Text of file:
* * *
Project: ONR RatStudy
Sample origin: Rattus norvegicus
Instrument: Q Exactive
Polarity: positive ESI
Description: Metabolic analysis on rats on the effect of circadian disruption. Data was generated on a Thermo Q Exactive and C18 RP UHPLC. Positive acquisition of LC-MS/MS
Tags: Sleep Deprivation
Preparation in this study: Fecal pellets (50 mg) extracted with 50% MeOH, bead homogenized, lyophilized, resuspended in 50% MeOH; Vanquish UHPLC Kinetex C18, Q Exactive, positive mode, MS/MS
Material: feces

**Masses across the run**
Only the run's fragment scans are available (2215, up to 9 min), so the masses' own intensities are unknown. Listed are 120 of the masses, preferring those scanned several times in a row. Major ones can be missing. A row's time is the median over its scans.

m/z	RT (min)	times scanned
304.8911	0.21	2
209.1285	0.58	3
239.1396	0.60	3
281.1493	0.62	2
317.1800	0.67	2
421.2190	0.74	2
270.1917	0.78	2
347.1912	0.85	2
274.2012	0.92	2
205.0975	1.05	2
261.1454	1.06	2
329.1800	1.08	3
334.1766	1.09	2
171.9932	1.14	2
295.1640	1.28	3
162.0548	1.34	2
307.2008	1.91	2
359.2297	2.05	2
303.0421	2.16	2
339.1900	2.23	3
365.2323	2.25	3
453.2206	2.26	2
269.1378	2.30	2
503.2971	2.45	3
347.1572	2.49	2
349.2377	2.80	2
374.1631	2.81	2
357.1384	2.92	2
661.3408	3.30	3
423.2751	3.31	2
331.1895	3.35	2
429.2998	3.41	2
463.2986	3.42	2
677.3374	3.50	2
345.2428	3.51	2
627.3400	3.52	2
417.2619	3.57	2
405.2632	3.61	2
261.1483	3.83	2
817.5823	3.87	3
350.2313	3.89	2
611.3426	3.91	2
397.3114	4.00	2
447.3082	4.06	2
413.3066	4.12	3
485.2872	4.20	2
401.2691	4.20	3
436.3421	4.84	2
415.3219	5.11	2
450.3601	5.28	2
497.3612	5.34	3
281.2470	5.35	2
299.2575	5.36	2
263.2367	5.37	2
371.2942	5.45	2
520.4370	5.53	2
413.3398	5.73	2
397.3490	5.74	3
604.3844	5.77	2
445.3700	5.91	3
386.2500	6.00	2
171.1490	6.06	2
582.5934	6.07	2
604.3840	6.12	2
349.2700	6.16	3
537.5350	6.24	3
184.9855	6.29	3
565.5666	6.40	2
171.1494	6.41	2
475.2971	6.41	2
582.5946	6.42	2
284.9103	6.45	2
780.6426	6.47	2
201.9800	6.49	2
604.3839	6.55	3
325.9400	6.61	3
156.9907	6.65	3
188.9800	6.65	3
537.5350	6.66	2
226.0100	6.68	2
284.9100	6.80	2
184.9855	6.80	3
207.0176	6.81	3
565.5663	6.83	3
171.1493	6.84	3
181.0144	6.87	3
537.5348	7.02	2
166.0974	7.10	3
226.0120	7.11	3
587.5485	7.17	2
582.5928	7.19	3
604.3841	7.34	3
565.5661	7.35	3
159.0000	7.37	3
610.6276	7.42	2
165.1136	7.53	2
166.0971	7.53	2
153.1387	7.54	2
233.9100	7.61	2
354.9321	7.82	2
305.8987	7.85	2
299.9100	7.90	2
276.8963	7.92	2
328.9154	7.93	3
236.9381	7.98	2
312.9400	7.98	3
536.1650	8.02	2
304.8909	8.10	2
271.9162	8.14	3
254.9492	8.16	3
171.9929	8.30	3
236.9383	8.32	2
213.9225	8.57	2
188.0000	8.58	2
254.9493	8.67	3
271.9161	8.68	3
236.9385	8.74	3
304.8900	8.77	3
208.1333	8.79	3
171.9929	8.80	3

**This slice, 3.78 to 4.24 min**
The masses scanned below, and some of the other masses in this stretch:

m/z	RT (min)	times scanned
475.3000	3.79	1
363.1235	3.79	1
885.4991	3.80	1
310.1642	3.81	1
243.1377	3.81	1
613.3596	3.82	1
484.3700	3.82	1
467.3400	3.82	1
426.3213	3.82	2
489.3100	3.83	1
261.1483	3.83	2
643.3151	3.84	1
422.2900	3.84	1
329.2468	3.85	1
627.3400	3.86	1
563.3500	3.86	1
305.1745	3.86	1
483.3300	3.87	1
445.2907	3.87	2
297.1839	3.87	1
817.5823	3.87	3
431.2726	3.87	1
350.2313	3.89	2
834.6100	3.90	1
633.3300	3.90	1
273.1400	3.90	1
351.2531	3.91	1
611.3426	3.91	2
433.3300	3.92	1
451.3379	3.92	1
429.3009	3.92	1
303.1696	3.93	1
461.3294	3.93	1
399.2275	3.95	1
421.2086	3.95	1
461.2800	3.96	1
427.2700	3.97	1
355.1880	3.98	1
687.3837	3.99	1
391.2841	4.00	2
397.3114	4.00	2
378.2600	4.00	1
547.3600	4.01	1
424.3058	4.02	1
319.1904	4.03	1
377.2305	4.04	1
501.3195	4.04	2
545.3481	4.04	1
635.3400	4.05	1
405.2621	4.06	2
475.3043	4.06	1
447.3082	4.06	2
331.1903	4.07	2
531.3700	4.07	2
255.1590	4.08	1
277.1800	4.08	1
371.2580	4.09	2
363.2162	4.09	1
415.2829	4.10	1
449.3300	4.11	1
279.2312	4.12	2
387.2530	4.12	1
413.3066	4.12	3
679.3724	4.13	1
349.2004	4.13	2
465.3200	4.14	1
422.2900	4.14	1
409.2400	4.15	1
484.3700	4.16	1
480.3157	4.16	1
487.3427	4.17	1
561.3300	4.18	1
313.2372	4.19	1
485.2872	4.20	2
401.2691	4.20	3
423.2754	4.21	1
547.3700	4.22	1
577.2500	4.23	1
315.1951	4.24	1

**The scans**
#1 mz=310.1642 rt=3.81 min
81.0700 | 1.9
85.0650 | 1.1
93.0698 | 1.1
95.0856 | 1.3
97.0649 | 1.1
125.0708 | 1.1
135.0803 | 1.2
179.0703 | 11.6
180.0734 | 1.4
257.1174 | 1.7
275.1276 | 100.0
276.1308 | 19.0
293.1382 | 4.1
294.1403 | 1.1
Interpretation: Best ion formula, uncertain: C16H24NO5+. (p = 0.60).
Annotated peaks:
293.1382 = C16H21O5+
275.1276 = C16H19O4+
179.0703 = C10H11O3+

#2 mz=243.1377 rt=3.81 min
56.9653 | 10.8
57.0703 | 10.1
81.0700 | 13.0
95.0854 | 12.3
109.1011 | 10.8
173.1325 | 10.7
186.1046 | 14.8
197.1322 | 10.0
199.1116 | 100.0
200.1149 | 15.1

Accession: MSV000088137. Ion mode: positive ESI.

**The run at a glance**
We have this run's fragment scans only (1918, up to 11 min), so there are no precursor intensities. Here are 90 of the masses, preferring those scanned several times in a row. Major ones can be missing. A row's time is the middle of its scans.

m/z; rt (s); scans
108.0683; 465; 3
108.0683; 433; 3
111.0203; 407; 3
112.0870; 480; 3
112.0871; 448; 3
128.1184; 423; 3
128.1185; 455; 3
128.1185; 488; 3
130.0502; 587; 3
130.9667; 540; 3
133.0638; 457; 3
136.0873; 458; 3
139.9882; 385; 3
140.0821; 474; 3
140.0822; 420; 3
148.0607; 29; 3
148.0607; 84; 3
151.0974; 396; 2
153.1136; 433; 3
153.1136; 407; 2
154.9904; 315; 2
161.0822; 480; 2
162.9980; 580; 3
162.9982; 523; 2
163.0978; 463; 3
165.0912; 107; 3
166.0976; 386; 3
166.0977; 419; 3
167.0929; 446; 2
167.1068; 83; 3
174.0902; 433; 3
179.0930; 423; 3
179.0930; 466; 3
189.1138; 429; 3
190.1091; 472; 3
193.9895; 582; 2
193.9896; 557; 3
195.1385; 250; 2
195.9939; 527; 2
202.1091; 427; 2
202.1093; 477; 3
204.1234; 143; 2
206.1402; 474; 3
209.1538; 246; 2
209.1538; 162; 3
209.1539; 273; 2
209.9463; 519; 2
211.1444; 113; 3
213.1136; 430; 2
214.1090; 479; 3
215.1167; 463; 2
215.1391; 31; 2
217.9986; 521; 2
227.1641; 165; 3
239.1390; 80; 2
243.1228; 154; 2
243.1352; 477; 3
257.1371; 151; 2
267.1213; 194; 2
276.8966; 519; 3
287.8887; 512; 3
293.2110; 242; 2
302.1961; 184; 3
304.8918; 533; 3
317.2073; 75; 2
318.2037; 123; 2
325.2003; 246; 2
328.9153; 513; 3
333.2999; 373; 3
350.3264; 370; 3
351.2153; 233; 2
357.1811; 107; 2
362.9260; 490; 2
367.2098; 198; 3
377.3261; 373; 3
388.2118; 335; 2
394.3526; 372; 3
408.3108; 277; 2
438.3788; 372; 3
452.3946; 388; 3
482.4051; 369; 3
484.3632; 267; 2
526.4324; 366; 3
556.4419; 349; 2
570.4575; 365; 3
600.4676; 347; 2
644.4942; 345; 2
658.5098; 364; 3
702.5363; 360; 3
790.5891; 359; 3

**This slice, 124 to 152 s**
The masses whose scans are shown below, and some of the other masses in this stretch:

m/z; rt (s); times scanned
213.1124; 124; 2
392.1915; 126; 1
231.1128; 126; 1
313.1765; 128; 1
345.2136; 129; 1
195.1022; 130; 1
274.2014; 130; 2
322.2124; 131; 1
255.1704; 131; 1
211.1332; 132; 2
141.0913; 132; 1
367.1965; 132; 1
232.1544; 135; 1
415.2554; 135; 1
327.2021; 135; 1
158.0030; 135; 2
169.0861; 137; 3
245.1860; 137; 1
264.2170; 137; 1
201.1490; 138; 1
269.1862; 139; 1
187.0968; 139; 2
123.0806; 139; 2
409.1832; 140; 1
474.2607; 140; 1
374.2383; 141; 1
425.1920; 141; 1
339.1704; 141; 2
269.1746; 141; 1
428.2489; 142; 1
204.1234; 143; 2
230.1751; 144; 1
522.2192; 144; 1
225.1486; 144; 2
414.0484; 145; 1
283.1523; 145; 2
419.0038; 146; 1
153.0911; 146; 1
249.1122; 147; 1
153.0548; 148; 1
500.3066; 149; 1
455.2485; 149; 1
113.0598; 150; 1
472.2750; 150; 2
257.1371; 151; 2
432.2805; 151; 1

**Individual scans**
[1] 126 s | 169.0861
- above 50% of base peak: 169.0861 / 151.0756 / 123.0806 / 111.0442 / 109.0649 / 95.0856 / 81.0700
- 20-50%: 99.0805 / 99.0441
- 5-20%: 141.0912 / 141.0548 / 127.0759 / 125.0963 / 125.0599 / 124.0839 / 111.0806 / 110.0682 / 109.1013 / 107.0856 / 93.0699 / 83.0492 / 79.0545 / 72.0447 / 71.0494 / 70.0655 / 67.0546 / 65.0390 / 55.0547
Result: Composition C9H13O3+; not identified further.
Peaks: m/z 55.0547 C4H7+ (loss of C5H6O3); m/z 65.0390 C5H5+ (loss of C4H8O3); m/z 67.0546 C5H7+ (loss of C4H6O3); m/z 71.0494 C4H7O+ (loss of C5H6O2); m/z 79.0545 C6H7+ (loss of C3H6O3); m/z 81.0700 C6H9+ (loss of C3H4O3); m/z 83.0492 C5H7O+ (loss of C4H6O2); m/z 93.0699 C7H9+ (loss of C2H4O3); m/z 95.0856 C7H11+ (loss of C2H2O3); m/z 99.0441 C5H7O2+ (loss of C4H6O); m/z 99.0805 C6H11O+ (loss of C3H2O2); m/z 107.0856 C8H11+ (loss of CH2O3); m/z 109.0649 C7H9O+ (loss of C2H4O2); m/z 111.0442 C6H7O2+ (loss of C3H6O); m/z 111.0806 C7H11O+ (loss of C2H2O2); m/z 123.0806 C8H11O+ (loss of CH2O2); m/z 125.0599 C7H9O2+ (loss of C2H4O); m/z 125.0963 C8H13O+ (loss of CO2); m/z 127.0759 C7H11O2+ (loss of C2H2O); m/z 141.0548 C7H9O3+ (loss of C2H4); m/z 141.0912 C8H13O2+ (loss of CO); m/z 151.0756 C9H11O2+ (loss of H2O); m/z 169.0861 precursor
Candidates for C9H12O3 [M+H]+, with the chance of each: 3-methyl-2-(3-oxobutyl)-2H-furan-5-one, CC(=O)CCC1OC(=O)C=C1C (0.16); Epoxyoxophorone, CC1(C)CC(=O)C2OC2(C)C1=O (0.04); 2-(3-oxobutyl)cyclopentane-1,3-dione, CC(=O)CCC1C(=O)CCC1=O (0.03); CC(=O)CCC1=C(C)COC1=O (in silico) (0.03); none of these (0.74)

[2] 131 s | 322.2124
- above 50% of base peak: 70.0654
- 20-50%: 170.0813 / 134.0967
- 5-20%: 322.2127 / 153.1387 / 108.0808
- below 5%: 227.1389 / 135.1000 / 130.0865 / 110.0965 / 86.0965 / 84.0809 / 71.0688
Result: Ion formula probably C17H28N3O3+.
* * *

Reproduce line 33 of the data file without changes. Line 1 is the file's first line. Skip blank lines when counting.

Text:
453.2206	2.26	2